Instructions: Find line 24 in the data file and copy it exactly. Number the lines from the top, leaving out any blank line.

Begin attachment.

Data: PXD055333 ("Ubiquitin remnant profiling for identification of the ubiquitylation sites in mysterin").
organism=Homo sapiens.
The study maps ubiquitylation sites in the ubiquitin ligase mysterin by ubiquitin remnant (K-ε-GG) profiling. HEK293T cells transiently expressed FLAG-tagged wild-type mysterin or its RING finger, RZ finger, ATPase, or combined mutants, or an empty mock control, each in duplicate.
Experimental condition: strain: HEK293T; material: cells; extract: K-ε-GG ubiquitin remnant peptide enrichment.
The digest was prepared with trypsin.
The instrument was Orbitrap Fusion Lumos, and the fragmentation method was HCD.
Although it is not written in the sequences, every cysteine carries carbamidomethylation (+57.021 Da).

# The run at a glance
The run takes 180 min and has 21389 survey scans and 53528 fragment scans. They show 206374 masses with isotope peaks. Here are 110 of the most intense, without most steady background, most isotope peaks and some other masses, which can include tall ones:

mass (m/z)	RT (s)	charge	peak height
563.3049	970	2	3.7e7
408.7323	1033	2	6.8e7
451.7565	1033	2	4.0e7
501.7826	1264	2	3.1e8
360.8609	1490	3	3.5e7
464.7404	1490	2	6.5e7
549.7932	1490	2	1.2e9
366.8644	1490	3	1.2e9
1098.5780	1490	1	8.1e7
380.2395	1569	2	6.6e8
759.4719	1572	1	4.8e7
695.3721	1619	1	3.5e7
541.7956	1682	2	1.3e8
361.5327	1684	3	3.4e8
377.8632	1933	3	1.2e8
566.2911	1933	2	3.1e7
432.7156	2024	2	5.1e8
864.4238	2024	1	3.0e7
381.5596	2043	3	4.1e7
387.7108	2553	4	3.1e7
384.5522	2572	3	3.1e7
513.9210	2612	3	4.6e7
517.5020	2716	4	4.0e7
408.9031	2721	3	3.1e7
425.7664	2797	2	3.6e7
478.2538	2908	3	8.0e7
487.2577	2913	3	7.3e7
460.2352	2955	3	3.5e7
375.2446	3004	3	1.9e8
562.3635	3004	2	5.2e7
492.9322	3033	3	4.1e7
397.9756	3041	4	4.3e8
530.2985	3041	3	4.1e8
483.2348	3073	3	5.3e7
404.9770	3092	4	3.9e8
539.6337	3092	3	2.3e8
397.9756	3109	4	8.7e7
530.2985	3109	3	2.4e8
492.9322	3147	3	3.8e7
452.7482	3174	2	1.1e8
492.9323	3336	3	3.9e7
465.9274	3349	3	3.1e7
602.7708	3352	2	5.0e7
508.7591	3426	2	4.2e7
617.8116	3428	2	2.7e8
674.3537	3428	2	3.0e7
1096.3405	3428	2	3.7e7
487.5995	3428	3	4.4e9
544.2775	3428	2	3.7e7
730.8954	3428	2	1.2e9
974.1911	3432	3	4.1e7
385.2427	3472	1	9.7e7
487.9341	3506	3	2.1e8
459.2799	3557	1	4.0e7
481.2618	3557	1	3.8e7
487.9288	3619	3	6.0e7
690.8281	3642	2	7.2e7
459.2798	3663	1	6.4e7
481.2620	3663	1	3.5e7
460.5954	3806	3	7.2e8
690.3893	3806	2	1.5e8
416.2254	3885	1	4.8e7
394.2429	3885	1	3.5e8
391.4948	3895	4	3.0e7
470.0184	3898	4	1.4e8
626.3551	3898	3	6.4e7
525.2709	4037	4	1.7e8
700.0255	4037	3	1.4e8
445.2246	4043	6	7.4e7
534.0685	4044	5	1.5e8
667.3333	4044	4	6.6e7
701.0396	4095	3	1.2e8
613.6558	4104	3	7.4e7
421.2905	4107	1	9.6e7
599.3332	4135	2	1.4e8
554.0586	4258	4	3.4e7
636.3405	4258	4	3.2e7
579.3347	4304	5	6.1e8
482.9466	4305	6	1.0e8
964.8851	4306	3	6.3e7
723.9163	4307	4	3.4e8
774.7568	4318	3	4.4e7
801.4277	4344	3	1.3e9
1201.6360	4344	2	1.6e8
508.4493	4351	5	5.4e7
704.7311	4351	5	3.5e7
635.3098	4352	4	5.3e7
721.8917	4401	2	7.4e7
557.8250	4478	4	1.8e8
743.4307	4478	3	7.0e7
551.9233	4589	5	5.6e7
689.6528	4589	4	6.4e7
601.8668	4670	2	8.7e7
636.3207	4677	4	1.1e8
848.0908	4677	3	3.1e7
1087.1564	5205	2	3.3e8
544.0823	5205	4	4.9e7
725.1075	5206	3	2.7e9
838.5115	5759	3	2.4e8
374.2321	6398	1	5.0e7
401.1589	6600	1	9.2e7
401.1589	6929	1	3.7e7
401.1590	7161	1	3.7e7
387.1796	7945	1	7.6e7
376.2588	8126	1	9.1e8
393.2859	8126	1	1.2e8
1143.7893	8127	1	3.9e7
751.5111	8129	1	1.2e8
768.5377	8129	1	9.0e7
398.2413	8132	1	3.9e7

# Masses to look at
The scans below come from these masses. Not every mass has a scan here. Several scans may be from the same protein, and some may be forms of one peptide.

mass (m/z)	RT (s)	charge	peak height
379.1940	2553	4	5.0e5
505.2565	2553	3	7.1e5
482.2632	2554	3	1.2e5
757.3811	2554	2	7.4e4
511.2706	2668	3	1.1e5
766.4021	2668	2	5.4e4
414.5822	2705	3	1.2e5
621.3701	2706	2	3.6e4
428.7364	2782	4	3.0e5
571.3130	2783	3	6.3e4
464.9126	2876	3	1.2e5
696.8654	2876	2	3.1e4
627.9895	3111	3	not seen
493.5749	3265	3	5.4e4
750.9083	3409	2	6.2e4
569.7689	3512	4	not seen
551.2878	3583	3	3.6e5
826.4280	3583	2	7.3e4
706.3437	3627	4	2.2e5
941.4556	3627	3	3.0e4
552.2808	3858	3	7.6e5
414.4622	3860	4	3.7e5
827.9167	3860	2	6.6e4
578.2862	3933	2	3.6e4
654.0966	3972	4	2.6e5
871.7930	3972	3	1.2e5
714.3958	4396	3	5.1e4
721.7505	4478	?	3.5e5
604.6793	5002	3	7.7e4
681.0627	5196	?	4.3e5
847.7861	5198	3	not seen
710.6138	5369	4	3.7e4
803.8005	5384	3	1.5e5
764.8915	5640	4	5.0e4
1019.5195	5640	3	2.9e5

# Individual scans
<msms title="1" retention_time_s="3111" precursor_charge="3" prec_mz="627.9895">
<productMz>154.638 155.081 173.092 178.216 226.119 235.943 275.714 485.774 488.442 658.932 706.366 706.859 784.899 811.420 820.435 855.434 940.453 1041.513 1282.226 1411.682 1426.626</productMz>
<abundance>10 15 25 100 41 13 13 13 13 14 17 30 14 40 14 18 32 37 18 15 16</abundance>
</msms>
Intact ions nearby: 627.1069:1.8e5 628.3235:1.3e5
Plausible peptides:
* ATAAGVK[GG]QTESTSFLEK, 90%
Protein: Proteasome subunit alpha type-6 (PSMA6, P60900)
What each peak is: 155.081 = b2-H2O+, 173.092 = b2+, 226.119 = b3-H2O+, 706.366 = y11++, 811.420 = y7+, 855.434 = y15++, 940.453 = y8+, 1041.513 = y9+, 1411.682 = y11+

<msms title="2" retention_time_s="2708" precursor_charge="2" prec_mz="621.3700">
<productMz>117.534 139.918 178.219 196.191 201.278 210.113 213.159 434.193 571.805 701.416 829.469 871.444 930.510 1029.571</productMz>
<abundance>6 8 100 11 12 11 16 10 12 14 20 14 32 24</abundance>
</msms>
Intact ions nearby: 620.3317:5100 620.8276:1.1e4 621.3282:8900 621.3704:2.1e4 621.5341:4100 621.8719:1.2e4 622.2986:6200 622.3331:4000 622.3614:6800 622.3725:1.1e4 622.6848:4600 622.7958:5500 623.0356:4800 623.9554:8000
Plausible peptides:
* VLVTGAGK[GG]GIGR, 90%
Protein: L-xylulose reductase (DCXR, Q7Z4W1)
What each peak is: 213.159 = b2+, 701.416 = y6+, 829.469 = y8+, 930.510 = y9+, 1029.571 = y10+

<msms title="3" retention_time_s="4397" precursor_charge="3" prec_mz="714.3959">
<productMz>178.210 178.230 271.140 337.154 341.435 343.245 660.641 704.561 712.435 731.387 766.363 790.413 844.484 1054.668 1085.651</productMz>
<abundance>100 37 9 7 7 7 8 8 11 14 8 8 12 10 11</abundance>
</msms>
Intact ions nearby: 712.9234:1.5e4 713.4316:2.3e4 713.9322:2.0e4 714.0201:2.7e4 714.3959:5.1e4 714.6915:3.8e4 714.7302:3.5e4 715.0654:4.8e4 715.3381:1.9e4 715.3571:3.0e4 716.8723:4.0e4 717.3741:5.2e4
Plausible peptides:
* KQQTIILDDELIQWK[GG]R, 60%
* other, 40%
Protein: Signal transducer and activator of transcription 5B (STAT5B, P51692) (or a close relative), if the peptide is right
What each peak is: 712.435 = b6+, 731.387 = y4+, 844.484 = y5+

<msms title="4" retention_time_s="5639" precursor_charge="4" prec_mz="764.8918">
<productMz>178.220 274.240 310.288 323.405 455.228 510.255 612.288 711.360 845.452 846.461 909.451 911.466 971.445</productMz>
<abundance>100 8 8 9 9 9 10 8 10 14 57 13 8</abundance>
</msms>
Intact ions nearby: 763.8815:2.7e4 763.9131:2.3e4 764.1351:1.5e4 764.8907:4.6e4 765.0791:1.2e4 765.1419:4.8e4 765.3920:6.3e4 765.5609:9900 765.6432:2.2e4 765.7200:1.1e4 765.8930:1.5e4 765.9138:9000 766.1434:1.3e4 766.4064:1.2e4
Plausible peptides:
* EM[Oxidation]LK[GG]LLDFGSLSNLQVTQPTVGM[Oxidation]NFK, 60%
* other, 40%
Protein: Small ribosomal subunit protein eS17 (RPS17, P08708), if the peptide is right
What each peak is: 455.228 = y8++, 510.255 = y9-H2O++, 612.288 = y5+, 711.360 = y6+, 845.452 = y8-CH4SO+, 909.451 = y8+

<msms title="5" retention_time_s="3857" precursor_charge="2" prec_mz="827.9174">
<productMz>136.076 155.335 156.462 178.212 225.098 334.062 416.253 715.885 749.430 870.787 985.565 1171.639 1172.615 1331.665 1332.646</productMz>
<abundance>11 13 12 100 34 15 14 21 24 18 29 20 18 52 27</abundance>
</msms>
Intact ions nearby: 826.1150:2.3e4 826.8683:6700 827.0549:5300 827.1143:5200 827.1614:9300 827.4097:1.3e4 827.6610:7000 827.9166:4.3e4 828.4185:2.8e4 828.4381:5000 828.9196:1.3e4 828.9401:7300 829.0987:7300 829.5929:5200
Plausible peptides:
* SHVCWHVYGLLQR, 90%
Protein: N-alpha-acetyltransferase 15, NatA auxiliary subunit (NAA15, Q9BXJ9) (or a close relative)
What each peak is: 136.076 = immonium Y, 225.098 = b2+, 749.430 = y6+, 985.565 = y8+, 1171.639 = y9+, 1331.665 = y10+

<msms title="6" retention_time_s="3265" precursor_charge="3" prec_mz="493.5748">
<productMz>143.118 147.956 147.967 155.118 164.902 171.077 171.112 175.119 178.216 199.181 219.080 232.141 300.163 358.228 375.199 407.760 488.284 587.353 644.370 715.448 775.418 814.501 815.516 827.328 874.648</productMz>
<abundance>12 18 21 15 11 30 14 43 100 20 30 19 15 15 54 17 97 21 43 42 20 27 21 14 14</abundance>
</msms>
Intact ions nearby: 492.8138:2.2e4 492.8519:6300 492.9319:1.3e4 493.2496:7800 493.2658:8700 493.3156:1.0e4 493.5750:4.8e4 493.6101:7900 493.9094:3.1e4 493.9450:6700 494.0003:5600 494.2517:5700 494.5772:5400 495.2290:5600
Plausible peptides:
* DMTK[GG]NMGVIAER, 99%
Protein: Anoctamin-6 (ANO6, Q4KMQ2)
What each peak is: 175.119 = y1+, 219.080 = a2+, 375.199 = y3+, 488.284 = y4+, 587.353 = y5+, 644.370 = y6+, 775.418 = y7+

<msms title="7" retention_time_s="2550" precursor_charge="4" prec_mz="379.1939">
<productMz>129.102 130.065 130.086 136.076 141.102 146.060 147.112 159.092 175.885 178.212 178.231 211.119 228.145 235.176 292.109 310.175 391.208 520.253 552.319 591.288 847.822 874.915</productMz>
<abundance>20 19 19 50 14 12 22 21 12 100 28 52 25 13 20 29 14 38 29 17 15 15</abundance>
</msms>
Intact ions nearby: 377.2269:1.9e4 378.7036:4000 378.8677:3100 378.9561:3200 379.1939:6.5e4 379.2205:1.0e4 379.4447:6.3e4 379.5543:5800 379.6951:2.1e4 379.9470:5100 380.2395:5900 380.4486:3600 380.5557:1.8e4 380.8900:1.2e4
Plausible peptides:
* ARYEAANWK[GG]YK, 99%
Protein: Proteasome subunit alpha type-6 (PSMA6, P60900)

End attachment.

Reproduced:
361.5327	1684	3	3.4e8